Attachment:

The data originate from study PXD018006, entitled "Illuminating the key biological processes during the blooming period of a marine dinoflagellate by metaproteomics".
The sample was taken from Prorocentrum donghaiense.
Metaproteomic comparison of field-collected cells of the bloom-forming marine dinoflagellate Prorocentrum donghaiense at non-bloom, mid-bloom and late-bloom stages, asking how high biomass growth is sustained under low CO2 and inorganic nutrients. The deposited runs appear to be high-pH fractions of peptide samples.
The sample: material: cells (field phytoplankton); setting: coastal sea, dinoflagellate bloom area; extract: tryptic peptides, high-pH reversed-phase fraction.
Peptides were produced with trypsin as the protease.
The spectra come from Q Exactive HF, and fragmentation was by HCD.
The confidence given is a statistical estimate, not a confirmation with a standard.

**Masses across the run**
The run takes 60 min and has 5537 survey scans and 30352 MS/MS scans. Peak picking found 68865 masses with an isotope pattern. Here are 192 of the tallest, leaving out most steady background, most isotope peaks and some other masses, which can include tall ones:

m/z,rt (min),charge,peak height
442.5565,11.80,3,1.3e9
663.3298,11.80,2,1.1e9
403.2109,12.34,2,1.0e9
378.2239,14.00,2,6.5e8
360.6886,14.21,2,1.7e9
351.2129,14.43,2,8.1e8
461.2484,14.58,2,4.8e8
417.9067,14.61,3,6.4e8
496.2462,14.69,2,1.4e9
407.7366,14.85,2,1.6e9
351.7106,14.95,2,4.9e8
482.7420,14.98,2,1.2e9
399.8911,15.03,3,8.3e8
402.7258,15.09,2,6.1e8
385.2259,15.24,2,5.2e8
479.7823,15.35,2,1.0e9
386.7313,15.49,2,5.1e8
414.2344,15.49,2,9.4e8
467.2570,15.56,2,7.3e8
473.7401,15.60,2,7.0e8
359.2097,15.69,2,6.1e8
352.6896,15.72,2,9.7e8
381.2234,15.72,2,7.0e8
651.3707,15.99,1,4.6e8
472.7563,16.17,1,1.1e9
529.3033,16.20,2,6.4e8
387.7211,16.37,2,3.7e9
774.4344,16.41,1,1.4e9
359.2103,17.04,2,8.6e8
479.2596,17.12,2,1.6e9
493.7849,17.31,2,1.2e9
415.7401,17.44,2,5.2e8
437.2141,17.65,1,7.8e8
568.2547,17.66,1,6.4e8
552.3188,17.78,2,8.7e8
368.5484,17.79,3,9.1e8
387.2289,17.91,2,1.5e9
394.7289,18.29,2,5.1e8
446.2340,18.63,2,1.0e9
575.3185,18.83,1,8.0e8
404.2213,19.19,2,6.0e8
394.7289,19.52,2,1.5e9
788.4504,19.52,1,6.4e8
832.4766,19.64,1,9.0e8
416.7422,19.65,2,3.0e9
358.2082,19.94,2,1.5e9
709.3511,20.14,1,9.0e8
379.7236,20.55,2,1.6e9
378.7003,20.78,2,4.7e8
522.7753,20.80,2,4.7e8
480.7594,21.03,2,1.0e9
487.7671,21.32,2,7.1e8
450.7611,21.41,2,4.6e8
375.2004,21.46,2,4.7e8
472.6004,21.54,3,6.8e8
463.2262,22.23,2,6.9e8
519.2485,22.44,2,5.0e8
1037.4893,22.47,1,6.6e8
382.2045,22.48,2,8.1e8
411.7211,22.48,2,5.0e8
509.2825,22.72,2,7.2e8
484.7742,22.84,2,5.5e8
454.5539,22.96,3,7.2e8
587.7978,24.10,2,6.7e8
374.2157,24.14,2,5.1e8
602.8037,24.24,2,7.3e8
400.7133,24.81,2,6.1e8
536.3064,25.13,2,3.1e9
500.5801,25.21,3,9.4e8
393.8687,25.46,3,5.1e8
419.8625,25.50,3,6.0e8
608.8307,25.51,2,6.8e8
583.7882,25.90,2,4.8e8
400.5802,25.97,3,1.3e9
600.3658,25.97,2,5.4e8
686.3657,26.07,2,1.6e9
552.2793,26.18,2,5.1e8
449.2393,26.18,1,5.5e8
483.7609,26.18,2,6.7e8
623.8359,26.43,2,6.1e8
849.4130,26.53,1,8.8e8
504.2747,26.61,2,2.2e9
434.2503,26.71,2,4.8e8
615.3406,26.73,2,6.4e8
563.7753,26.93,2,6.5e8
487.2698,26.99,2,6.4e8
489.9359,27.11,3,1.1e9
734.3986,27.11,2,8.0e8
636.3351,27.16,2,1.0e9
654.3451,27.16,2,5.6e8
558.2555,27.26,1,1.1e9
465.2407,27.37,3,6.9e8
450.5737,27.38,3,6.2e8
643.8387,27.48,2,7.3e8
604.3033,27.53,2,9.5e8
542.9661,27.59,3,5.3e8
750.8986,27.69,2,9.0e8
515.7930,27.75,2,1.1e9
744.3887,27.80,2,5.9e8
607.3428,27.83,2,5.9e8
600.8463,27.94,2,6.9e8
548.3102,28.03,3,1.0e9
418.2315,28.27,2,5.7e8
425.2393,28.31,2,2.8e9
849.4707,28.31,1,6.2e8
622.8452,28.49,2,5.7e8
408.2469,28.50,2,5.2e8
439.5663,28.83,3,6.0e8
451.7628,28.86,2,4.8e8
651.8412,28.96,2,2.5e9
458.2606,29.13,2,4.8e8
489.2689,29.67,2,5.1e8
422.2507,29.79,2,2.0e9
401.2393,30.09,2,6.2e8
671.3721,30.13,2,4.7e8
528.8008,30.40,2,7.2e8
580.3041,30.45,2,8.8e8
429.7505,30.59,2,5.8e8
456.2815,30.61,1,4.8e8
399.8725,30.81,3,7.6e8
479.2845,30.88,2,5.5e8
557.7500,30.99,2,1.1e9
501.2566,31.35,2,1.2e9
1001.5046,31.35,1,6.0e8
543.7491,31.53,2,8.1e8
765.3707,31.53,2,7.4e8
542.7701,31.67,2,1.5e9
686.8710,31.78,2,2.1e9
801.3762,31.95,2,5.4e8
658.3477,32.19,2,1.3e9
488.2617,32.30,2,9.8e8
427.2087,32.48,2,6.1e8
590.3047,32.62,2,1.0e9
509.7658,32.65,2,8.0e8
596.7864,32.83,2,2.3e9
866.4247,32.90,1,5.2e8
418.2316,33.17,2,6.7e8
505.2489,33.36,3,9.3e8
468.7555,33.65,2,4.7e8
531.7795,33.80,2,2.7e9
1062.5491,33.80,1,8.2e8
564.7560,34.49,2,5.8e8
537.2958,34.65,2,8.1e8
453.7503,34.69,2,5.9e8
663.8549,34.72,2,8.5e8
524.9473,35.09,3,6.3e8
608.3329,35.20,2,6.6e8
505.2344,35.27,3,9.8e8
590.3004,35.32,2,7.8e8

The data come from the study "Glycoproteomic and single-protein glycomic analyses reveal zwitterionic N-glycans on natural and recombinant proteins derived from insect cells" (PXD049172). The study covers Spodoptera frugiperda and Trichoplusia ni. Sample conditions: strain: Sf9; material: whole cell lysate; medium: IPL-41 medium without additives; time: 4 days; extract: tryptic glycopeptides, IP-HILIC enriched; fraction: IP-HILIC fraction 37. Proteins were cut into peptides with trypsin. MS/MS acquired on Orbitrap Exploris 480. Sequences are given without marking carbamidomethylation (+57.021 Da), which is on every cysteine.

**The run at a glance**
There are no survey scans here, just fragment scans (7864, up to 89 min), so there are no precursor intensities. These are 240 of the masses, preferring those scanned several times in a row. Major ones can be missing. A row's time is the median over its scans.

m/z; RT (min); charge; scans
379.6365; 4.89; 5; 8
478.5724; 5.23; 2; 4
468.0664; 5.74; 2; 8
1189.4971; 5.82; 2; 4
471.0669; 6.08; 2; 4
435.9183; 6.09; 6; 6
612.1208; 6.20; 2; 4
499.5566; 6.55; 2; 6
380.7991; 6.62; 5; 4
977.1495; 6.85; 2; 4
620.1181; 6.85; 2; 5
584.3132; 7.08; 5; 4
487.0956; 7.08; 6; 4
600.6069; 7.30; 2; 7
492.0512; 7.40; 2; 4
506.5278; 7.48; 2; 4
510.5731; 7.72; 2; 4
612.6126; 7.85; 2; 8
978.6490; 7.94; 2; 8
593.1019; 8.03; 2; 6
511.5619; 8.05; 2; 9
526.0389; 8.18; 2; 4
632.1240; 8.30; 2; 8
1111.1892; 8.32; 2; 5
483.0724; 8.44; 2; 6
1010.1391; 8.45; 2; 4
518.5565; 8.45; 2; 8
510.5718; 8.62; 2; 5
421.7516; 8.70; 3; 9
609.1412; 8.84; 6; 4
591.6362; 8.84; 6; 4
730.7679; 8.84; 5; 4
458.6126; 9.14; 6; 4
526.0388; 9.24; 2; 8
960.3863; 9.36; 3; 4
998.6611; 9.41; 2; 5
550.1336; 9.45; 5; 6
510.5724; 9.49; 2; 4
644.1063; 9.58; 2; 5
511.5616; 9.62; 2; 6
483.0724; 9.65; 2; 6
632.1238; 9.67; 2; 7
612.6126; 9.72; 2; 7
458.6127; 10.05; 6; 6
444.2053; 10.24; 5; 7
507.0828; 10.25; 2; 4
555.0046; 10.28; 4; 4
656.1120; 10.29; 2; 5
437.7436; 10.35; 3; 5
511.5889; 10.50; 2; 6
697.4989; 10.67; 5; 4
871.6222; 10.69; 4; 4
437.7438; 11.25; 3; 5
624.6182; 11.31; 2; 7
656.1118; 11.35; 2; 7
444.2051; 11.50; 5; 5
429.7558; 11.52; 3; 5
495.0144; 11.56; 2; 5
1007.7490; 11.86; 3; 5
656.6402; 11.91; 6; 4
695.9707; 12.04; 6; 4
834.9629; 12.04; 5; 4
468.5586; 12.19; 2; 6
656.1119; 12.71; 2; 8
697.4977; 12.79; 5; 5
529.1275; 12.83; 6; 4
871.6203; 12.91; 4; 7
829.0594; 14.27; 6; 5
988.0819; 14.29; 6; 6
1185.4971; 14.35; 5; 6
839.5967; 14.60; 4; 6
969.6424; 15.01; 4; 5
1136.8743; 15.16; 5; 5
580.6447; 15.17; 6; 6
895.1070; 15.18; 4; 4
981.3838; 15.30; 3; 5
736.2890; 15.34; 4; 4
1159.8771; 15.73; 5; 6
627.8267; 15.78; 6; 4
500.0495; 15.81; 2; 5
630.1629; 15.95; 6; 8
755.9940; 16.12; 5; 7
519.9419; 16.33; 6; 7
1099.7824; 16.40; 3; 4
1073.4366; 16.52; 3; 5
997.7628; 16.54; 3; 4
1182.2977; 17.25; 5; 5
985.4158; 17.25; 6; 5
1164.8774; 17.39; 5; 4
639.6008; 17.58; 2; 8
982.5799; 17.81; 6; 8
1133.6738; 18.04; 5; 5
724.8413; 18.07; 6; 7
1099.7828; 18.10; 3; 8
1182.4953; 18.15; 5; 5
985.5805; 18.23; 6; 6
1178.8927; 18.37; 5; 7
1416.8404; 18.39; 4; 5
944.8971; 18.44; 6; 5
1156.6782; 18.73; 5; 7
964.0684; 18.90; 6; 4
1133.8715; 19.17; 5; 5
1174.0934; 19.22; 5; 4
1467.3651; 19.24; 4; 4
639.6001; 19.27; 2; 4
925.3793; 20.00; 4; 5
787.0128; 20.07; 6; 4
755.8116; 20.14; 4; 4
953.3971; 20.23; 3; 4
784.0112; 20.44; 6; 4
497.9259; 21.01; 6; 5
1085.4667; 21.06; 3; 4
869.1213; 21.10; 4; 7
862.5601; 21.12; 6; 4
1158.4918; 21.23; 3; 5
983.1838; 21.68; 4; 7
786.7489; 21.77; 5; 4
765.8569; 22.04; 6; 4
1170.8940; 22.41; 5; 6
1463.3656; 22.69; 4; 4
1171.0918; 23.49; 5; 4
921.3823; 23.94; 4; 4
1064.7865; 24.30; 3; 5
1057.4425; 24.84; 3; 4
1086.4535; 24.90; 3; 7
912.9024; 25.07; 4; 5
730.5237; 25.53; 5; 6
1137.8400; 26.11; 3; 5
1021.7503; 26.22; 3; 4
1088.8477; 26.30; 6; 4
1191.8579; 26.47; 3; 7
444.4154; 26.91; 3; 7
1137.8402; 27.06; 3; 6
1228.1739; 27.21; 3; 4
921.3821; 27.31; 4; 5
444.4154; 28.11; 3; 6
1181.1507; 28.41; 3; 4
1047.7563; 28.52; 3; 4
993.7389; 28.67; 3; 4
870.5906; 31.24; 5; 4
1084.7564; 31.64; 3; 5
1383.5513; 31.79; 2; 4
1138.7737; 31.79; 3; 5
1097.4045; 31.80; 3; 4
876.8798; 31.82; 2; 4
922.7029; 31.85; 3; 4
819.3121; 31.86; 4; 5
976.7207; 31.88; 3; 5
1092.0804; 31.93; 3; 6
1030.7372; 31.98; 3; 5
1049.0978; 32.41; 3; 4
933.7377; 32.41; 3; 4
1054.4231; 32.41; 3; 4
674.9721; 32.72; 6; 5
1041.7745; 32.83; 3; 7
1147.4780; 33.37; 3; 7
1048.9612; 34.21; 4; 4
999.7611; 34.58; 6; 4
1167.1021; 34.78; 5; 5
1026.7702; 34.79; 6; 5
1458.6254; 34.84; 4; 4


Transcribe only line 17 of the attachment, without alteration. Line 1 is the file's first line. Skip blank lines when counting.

461.2484,14.58,2,4.8e8